Solid and Hazardous Waste Chapter 22
Chapter Overview Questions • What is solid waste and how much do we produce? • How can we produce less solid waste? • What are the advantages and disadvantages of reusing recycled materials? • What are the advantages and disadvantages of burning or burying solid waste? • What is hazardous waste and how can we deal with it?
Chapter Overview Questions (cont’d) • What can we do to reduce exposure to lead and mercury? • How can we make the transition to a more sustainable low-waste society?
Disposable? • We live in a disposable society, trash is an everyday reality for every American. • What does this term mean? • Wall-E • Think about our habits and perception of trash. • What are the factors in identifying a disposable society?
Central Case: Transforming New York’s Fresh Kills Landfill • The largest landfill in the world, it closed in 2001 • Staten Island residents viewed the landfill as an eyesore and civic blemish • It was briefly reopened to bury rubble from the World Trade Center after the September 11, 2001, attack • New York plans to transform the landfill into a world-class public park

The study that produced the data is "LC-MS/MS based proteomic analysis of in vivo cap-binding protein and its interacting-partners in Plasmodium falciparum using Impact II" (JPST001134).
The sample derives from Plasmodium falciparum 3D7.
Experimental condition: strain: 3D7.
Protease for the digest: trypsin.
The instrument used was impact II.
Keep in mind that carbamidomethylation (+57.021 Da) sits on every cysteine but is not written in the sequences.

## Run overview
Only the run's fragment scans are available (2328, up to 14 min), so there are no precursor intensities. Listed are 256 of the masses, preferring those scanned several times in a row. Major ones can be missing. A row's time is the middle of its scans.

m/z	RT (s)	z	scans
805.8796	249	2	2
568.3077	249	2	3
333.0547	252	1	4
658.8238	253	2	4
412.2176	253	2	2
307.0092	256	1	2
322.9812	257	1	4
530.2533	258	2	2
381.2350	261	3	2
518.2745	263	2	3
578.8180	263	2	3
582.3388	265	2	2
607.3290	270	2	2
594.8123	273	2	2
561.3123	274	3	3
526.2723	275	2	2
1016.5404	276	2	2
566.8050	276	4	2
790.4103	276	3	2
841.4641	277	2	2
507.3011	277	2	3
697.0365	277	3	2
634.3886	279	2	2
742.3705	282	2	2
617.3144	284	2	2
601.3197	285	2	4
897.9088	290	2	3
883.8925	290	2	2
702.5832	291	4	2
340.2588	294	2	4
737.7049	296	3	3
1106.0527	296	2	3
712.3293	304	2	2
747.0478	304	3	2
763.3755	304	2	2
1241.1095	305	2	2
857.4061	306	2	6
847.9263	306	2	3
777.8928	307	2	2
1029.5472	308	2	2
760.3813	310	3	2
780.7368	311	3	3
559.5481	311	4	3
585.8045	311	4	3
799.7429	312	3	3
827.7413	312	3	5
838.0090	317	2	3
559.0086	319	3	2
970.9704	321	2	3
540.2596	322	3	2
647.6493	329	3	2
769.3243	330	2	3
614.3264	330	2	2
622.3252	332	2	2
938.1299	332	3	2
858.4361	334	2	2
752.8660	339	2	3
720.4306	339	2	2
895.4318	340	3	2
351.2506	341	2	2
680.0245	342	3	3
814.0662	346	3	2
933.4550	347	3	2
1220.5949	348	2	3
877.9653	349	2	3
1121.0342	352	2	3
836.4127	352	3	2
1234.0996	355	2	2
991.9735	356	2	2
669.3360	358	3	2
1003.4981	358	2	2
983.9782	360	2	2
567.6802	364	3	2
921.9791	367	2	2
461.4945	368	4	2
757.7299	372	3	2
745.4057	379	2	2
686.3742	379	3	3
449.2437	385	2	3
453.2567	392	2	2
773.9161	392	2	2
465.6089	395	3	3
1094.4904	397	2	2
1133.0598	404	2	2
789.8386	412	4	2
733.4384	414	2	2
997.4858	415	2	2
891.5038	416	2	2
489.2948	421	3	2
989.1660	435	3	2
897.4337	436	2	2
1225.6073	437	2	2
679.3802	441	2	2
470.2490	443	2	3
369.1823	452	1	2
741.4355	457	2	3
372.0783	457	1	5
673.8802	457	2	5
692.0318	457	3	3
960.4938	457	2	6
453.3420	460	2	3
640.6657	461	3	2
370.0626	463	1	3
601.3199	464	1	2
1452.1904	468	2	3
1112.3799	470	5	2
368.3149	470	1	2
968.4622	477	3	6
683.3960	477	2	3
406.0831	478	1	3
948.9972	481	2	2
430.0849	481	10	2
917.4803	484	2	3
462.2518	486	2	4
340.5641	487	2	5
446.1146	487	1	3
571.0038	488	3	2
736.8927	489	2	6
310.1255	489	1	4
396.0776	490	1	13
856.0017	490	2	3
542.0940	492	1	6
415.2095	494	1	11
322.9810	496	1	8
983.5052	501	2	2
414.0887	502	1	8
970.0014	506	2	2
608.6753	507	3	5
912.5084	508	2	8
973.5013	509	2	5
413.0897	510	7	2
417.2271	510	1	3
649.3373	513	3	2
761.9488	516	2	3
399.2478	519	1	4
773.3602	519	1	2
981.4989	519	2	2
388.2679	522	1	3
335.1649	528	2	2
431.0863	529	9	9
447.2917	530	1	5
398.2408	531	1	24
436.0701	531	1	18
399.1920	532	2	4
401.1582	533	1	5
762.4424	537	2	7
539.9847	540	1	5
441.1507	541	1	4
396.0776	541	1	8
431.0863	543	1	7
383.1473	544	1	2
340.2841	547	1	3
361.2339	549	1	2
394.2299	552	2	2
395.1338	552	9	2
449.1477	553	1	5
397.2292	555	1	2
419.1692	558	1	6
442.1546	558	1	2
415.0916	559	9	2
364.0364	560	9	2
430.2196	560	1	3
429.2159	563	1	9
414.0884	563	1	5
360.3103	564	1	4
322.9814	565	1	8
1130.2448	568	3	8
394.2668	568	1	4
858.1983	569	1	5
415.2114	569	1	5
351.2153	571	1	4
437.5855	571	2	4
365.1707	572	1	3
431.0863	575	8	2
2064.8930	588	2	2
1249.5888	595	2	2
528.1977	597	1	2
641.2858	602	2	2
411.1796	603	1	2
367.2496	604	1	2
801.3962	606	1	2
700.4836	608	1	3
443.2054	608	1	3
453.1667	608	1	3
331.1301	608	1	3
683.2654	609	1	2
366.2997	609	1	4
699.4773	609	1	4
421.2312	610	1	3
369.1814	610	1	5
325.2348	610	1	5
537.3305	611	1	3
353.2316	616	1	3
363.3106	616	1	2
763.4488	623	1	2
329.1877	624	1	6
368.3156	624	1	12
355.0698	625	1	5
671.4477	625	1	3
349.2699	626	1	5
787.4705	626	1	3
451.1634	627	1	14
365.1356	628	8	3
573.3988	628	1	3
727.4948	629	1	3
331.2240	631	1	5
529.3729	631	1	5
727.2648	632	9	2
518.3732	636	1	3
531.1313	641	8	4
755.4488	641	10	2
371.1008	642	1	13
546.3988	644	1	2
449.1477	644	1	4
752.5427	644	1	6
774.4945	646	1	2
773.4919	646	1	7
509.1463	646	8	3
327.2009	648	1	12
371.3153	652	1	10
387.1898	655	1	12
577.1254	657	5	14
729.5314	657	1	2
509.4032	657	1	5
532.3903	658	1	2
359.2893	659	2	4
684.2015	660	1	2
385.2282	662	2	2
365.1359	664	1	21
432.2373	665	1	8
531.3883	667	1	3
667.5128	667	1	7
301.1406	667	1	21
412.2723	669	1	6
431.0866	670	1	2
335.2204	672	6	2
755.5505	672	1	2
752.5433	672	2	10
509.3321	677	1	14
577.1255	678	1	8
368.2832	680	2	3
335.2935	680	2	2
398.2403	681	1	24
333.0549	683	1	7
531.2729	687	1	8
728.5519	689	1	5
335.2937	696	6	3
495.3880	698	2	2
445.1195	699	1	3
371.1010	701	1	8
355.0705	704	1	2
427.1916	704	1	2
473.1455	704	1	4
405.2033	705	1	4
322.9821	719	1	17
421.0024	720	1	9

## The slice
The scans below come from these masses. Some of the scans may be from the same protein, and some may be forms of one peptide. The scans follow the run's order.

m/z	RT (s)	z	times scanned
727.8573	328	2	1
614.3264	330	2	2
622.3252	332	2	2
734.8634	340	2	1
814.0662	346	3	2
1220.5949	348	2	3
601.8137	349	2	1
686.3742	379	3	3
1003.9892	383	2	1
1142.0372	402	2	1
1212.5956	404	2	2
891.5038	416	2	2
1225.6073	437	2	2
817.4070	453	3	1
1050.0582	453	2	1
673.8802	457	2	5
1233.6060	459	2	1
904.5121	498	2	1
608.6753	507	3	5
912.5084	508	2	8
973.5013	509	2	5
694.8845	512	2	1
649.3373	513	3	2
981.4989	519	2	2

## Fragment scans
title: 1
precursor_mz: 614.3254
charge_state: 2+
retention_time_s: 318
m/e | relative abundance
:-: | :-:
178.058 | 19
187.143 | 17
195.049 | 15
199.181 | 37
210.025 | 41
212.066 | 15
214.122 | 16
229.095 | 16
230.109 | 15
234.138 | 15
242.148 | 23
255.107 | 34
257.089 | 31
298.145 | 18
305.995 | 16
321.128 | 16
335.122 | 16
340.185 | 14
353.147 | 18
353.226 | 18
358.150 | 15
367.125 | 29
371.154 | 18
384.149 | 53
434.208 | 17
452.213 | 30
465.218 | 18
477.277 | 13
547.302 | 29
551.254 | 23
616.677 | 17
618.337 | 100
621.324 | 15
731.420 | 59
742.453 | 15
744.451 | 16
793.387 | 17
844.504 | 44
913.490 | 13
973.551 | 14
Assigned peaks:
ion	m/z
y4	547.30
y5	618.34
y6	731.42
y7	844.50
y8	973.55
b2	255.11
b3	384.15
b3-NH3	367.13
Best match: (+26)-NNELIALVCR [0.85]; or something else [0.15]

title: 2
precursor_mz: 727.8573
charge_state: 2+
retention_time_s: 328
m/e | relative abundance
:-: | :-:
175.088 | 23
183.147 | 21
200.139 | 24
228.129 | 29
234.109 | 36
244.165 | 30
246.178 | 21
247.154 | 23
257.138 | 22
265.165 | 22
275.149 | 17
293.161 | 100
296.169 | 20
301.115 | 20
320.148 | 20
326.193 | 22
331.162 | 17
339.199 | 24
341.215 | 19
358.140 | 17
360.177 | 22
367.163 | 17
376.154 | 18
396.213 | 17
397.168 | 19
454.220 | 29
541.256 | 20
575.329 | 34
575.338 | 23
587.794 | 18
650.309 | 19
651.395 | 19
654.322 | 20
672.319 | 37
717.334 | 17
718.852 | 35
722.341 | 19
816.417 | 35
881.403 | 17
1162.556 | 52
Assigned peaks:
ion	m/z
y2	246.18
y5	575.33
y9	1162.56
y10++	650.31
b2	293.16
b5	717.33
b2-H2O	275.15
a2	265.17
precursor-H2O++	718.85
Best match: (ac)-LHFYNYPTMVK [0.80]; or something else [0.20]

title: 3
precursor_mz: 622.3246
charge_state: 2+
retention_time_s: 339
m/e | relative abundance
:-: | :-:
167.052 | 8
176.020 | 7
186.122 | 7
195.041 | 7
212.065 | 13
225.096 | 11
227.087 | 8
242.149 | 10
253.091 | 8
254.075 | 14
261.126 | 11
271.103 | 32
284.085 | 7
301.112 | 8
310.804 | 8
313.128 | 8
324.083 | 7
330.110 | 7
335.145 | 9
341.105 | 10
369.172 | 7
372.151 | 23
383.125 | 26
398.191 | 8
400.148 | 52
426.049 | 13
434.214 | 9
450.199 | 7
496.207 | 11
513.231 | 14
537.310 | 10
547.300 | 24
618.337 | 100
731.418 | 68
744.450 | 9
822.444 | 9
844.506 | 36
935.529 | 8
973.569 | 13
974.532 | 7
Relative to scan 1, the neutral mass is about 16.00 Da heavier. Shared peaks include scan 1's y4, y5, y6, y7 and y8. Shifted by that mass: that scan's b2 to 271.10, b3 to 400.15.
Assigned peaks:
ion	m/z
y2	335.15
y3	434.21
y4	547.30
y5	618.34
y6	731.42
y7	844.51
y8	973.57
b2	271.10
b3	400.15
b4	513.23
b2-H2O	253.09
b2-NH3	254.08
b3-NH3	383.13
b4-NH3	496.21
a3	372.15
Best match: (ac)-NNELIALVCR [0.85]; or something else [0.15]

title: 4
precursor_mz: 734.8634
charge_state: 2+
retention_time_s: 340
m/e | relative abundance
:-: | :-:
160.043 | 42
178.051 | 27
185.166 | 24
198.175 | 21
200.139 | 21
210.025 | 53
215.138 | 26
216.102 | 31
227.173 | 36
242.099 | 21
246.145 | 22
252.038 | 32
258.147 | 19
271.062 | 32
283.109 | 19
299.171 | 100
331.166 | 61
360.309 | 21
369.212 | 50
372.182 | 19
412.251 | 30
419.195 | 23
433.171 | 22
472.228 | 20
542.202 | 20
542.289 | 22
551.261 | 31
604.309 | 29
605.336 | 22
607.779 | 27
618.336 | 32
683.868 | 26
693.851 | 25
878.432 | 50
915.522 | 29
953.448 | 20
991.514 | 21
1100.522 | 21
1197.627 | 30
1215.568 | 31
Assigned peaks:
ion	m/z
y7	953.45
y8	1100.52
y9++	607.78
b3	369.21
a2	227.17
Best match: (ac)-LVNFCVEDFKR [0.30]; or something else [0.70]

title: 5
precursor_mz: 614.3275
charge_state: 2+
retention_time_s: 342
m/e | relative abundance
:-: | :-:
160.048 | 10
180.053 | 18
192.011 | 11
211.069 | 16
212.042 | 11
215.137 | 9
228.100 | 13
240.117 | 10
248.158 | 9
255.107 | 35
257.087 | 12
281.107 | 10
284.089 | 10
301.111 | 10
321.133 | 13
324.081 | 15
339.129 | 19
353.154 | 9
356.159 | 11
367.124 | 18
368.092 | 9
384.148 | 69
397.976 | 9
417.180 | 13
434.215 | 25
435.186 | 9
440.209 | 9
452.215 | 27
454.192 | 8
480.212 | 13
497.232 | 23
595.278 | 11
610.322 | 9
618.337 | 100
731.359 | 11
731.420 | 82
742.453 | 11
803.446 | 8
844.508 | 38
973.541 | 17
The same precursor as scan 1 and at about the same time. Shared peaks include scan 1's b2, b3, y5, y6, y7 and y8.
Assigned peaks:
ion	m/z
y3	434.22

Core Case Study: Love Canal — There Is No “Away” • Between 1842-1953, Hooker Chemical sealed multiple chemical wastes into steel drums and dumped them into an old canal excavation (Love Canal). • In 1953, the canal was filled and sold to Niagara Falls school board for $1. • The company inserted a disclaimer denying liability for the wastes.
Core Case Study: Love Canal — There Is No “Away” • In 1957, Hooker Chemical warned the school not to disturb the site because of the toxic waste. • In 1959 an elementary school, playing fields and homes were built disrupting the clay cap covering the wastes. • In 1976, residents complained of chemical smells and chemical burns from the site.